October is National Breast Cancer Awareness Month.
Except for skin cancer, breast cancer is the most common cancer among American women. The latest research shows that women can lower their risk of developing this cancer through staying a healthy weight, getting enough physical activity and eating a healthy diet, say experts at the American Institute for Cancer Research (AICR).
AICR research estimates that one of every three US breast cancer cases annually – 81,400 women – could be prevented with diet, exercise habits, and weight management.
“While there are no guarantees when it comes to developing cancer, what we do know is that women can take steps everyday to reduce the odds of developing breast cancer, along with many other cancers and chronic disease,” said Alice Bender, MS, RDN, AICR’s Head of Nutrition Programs. “This is such an empowering and important message.”
For National Breast Cancer Awareness Month, Bender shares three evidence-based steps to reduce your risk.
1. Get to – and stay – a healthy weight
Too much body fat is one of the strongest factors linked to increased risk for postmenopausal breast cancer. Roughly one in five cases of breast cancer is due to excess body fat. Excess fat tissue can promote chronic inflammation, and increase blood levels of insulin and related hormones that can spur the growth of cancer cells. Along with breast cancer, overweight and obesity increases risk of ten other cancers.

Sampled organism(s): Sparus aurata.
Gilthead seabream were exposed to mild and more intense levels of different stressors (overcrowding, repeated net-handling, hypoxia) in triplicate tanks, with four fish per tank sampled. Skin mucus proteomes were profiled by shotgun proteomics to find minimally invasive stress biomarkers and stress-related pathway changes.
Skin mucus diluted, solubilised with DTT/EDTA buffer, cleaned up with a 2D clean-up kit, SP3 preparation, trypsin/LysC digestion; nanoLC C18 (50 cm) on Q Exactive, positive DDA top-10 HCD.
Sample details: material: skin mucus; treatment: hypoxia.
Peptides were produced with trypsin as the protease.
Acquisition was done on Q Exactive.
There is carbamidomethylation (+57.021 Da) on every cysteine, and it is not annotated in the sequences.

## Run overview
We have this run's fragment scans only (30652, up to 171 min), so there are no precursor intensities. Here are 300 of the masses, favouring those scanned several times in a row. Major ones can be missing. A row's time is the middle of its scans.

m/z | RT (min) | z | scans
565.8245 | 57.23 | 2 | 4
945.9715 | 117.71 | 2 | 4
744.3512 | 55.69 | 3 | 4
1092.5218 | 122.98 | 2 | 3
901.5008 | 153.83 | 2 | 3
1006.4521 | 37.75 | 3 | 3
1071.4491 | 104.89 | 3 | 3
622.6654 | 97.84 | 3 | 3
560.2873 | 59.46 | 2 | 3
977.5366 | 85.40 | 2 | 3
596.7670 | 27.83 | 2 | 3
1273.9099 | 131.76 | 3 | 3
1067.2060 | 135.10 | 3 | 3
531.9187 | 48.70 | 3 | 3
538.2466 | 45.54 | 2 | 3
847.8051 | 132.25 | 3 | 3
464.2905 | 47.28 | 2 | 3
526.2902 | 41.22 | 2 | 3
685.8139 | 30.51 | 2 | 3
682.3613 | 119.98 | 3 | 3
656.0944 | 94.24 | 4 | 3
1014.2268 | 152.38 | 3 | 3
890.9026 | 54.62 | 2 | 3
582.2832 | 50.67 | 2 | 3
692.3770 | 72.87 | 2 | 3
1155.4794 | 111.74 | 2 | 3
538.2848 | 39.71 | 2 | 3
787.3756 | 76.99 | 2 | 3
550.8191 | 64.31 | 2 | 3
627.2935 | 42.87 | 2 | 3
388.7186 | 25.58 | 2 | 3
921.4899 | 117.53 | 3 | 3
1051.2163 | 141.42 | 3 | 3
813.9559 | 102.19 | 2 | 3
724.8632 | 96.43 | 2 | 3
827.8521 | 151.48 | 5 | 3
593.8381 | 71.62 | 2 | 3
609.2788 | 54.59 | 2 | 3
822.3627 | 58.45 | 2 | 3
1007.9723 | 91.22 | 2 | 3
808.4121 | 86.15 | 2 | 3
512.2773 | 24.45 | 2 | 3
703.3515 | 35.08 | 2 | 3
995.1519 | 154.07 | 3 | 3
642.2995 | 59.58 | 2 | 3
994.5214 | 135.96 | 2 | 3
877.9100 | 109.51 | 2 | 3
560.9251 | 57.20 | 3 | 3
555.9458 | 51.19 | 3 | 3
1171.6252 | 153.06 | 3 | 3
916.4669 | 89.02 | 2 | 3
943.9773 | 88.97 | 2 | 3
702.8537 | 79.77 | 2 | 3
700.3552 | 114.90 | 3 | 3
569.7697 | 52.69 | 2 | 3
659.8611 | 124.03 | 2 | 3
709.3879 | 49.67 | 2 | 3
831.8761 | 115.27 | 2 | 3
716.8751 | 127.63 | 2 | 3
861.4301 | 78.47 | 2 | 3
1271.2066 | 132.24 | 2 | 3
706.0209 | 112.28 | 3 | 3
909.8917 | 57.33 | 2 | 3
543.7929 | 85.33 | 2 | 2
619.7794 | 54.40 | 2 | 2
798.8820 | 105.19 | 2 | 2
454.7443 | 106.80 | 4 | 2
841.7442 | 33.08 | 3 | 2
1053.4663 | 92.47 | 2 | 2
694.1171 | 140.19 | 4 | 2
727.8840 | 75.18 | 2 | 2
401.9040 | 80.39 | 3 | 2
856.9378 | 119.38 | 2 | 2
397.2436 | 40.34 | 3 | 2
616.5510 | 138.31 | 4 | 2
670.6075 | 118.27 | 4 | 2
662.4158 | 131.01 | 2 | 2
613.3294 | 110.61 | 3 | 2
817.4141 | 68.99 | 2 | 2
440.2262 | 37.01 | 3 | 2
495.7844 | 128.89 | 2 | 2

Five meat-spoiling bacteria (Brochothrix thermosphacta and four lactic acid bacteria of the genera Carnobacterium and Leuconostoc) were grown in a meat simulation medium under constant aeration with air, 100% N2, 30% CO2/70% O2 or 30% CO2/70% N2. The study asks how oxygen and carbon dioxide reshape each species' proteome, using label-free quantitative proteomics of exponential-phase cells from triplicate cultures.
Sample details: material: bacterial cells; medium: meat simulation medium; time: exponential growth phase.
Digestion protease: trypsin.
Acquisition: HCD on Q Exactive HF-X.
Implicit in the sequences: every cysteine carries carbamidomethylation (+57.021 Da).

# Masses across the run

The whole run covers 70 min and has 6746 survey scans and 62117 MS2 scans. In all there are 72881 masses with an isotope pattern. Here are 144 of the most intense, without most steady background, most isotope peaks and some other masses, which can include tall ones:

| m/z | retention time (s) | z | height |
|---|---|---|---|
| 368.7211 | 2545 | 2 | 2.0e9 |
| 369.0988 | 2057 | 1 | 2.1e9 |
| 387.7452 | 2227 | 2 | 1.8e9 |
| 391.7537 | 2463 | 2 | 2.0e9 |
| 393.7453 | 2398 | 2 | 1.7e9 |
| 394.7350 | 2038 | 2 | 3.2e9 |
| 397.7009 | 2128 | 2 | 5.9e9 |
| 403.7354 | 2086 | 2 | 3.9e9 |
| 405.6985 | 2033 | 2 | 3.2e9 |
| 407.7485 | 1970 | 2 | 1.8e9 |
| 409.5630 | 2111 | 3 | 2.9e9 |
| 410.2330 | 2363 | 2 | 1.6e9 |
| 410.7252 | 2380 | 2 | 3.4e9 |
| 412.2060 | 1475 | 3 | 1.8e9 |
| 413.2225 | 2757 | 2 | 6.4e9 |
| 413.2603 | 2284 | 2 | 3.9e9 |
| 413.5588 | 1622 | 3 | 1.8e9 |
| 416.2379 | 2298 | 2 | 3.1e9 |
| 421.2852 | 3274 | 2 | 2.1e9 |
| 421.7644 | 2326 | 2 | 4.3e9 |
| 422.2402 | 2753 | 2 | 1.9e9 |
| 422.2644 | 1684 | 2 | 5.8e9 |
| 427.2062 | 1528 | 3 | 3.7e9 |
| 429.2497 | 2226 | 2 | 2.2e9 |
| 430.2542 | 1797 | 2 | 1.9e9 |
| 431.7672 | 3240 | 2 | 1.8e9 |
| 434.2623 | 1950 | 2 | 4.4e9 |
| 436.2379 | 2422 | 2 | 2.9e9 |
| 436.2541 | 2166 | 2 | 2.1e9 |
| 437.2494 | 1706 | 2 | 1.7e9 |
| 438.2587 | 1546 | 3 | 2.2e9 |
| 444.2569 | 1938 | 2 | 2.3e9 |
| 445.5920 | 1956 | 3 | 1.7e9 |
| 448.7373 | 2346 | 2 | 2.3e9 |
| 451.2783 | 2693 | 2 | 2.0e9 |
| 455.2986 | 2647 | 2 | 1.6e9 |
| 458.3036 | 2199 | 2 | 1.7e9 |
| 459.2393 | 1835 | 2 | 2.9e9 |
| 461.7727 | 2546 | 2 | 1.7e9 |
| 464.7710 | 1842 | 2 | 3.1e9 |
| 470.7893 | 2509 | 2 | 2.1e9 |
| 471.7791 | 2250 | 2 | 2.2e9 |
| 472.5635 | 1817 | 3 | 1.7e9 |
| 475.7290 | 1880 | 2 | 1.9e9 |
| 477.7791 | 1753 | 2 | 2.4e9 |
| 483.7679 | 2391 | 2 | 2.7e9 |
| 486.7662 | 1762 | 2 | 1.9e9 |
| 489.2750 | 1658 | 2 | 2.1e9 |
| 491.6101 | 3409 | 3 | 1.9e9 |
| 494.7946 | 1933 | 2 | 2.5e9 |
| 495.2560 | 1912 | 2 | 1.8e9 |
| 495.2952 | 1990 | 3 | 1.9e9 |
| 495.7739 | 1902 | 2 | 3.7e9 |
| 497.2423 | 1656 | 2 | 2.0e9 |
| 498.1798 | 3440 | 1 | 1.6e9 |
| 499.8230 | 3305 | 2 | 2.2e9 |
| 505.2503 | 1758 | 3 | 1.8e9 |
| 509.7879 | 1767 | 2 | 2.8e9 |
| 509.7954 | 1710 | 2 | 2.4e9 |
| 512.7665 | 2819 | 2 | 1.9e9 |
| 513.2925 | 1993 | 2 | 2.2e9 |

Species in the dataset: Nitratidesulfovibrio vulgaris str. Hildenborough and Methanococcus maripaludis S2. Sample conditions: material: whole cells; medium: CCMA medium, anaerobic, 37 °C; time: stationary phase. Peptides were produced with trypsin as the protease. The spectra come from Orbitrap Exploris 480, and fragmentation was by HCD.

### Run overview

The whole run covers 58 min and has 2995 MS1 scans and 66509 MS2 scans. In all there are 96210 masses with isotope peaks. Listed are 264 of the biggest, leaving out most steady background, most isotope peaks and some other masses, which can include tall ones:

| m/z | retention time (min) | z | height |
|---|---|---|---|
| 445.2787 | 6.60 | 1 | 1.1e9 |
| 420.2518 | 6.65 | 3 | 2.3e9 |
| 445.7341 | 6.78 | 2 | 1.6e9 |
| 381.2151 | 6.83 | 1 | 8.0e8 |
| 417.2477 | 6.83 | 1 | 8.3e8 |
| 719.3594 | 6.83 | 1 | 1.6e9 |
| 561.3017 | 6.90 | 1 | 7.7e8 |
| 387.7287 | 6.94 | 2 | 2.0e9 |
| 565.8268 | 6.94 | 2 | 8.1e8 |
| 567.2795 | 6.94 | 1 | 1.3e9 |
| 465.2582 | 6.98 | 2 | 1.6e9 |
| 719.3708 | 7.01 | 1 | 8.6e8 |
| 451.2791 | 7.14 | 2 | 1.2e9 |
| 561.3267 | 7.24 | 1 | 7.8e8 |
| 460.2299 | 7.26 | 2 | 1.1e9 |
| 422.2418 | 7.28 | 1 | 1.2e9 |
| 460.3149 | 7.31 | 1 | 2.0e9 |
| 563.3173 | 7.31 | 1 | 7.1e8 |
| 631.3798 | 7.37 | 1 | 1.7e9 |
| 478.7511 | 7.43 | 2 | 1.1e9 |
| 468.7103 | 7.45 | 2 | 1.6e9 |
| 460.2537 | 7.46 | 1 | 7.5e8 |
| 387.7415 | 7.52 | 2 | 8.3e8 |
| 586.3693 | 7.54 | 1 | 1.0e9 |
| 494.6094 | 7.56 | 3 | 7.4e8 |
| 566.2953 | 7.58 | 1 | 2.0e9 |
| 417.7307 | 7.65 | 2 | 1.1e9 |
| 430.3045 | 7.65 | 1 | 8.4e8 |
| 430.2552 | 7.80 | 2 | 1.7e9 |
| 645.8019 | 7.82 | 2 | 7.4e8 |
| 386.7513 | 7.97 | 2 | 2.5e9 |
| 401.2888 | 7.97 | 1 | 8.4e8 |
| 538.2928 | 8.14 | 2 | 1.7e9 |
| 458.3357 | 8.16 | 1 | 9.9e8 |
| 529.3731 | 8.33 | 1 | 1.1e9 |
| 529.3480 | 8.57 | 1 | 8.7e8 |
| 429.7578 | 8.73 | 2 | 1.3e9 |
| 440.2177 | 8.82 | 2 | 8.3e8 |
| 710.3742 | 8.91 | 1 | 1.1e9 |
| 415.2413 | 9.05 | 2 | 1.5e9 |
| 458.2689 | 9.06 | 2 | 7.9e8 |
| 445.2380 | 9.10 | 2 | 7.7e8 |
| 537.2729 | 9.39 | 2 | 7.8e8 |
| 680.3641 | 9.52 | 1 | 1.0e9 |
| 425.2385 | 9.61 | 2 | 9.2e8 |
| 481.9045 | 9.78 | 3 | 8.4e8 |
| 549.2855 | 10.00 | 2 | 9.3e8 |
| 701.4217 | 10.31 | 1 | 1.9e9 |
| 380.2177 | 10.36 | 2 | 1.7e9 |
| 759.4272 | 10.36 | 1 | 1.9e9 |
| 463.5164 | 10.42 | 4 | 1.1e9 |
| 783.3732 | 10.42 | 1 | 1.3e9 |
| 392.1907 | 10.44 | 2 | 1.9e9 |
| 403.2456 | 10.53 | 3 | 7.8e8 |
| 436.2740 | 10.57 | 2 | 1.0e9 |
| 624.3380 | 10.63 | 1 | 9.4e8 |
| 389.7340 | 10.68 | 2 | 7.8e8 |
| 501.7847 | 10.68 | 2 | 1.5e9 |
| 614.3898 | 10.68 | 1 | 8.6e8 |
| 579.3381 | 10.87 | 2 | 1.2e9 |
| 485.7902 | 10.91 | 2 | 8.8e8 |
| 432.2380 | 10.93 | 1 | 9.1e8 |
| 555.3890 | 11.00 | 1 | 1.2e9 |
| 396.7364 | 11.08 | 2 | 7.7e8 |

2. Fit activity into your day
From gardening to running, getting at least 30 minutes a day of moderate physical activity – of all types – reduces the risk of both premenopausal and postmenopausal breast cancers. This amount of activity helps manage your weight and can help with immune function and a healthy gastrointestinal tract. AICR also recommends avoiding inactivity for lower cancer risk.
3. Avoid alcohol, or if you do drink, drink moderately
Research shows that even small amounts of alcohol – on a regular basis – increase the risk of breast cancers. Risk increases with higher amounts. Alcohol or ethanol is a carcinogen, which could damage DNA and increase levels of hormones that fuel cancer. Regular alcohol intake also increases risk of other cancers, including mouth and esophageal. AICR recommends that for women who do drink, limit the amount to one glass a day.
For new moms, AICR research shows that breastfeeding also reduces the risk of both postmenopausal and premenopausal breast cancers.
“When it comes to breast cancer, you can take control to lower risk through lifestyle changes that offer powerful protection,” said Bender.
SOURCE: American Institute for Cancer Research (AICR).